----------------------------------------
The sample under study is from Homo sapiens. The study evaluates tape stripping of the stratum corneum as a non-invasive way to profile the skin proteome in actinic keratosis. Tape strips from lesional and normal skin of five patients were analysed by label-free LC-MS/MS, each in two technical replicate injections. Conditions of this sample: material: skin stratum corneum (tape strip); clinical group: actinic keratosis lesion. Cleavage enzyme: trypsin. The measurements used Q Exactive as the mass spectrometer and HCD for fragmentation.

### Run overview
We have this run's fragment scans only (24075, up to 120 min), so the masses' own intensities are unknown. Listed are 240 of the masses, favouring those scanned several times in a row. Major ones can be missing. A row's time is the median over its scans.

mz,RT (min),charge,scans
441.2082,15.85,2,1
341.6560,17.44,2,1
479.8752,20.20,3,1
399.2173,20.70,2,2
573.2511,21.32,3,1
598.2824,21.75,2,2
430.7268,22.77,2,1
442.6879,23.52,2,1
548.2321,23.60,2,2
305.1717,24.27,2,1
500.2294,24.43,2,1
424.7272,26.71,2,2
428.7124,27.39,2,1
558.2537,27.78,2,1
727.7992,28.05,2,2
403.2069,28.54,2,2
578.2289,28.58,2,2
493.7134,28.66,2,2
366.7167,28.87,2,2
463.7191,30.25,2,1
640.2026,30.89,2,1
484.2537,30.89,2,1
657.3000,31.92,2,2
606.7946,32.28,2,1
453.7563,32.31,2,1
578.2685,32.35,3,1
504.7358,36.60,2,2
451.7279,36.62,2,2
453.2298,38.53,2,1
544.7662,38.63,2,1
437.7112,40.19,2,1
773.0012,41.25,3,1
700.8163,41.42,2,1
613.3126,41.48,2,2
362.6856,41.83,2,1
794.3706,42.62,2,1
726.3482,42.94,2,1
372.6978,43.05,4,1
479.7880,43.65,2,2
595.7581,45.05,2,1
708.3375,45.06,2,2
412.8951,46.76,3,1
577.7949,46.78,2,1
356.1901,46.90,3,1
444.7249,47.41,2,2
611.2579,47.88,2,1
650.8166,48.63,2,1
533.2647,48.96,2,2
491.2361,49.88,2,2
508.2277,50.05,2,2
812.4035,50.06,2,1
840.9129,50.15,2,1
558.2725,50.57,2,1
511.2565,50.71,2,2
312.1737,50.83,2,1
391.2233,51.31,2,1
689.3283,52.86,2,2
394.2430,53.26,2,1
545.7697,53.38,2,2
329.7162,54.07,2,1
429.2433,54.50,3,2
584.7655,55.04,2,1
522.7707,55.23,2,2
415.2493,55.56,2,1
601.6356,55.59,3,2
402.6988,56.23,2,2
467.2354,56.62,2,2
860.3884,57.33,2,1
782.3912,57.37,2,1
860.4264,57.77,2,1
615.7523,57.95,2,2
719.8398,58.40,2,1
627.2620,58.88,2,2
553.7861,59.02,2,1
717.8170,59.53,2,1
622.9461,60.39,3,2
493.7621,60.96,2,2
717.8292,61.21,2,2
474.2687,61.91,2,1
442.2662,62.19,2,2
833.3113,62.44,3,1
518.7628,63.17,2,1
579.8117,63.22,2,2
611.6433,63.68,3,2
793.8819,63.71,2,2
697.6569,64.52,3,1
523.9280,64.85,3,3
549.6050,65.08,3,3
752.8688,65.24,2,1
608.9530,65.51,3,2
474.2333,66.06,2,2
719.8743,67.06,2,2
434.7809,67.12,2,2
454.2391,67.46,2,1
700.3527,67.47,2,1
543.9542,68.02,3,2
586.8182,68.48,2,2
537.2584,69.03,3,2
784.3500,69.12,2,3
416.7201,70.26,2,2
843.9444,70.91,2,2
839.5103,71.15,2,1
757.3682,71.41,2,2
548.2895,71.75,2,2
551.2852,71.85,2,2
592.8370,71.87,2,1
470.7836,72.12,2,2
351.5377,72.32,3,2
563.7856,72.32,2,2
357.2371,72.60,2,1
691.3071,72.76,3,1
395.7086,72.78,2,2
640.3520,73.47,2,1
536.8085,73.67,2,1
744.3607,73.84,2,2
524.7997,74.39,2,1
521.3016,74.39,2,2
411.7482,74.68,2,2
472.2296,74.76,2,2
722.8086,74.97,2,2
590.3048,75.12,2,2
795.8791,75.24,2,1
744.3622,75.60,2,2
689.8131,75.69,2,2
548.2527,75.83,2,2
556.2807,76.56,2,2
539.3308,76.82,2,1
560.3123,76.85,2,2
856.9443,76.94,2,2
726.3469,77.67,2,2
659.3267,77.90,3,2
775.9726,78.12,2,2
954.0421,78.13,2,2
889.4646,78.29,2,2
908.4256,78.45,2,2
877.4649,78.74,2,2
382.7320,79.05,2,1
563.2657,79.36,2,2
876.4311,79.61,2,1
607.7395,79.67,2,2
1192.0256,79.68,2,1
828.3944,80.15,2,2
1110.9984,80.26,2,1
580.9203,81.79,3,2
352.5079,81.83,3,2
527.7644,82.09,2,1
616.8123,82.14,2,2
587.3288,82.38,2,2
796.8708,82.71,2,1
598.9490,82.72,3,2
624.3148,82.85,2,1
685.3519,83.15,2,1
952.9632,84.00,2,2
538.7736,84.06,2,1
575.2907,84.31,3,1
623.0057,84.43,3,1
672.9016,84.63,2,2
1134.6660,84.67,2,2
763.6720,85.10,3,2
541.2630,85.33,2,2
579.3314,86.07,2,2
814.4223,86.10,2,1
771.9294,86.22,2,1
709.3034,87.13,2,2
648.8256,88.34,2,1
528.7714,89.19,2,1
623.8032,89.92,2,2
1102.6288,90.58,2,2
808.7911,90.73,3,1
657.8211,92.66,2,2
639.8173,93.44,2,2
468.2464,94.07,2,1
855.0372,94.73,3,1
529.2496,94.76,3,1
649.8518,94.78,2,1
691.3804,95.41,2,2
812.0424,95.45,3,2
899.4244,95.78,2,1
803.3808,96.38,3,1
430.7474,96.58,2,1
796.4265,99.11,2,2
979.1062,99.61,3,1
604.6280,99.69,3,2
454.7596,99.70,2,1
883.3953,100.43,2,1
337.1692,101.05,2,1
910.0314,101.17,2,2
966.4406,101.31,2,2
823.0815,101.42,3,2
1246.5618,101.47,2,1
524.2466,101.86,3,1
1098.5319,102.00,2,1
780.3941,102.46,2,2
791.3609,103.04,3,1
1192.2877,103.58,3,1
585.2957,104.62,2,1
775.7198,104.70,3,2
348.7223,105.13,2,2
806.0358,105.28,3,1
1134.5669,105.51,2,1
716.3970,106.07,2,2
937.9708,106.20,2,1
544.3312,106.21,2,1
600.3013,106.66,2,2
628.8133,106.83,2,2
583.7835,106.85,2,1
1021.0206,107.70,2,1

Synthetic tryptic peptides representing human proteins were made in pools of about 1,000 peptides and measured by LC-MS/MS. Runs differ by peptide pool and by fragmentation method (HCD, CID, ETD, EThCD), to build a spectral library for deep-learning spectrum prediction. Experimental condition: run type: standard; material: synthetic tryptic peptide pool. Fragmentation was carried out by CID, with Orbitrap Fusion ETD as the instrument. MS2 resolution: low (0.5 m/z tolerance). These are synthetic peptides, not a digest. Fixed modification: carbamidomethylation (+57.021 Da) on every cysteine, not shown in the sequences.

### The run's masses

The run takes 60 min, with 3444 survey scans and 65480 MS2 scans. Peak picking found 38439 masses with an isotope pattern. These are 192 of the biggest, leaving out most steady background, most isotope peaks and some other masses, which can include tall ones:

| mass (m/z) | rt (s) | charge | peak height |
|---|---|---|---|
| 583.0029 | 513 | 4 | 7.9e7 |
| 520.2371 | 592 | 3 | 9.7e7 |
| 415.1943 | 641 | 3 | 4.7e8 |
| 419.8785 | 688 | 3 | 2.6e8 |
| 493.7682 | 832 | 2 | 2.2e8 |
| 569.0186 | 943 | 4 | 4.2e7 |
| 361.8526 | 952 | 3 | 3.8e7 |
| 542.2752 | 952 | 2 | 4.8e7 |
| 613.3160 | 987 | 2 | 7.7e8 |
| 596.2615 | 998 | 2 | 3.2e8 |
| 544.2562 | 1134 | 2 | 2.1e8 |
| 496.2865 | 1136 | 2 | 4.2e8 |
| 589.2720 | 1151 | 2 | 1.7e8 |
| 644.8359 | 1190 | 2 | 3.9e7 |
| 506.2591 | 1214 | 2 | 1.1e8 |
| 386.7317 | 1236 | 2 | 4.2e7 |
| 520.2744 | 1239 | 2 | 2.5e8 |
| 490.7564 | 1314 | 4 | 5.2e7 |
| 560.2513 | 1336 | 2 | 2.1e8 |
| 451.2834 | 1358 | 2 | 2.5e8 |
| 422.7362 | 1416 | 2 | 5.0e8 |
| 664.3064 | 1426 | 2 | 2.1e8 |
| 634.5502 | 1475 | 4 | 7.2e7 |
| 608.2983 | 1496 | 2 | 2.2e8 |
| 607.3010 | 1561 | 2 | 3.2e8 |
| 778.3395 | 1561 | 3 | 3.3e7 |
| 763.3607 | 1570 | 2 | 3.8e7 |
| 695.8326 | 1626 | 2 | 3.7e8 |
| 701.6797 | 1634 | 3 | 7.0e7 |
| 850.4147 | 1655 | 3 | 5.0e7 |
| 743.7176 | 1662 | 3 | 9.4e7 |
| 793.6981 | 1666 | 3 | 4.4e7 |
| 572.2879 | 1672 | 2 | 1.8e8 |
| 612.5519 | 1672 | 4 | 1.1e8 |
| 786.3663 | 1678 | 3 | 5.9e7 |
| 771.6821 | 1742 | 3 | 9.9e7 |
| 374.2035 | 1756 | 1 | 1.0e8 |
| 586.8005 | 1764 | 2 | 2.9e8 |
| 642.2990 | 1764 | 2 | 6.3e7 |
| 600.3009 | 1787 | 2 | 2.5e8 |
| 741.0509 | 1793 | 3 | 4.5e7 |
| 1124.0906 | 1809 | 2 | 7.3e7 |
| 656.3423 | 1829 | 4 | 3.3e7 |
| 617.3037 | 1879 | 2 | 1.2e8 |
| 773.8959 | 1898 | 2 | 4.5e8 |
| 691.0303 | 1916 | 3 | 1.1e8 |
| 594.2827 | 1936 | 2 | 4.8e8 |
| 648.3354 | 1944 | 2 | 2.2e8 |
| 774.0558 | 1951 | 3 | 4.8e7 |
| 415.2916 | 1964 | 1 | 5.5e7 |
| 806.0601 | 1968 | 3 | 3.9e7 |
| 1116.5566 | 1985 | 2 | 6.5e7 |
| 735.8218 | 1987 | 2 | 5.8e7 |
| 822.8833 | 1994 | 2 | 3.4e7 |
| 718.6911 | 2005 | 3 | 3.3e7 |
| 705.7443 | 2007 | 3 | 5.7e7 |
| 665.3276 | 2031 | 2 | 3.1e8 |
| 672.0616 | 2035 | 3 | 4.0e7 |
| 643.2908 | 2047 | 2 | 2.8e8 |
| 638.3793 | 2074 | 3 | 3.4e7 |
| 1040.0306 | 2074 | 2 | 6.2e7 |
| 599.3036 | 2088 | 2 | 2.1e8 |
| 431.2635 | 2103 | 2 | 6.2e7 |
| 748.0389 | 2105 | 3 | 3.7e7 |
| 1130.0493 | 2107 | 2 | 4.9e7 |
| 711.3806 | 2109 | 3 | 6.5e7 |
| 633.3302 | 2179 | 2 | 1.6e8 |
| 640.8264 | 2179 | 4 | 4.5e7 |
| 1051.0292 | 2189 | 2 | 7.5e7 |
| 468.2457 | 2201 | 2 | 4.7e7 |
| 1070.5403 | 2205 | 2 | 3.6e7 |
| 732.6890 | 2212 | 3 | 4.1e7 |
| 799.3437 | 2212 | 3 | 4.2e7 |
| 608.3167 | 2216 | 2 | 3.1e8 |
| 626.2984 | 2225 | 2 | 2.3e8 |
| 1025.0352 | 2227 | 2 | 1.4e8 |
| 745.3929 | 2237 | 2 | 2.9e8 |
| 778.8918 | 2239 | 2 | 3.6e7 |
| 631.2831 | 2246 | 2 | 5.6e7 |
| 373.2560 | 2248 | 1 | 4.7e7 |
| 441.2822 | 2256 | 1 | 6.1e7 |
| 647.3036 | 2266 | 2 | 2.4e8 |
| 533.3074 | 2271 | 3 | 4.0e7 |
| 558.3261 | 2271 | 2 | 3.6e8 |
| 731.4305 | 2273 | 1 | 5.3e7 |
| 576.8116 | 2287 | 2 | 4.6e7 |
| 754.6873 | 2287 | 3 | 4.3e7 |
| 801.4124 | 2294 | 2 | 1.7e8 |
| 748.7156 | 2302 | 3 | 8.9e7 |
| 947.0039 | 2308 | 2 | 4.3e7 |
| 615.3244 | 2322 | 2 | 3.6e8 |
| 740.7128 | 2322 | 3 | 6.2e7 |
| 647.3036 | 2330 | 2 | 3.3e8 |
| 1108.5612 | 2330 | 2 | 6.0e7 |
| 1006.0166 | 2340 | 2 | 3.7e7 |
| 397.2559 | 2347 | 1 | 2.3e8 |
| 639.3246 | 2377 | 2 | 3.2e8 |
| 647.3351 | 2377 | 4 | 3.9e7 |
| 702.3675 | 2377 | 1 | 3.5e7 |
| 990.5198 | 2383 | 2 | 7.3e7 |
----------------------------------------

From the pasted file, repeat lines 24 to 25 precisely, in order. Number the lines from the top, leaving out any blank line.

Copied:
463.7191,30.25,2,1
640.2026,30.89,2,1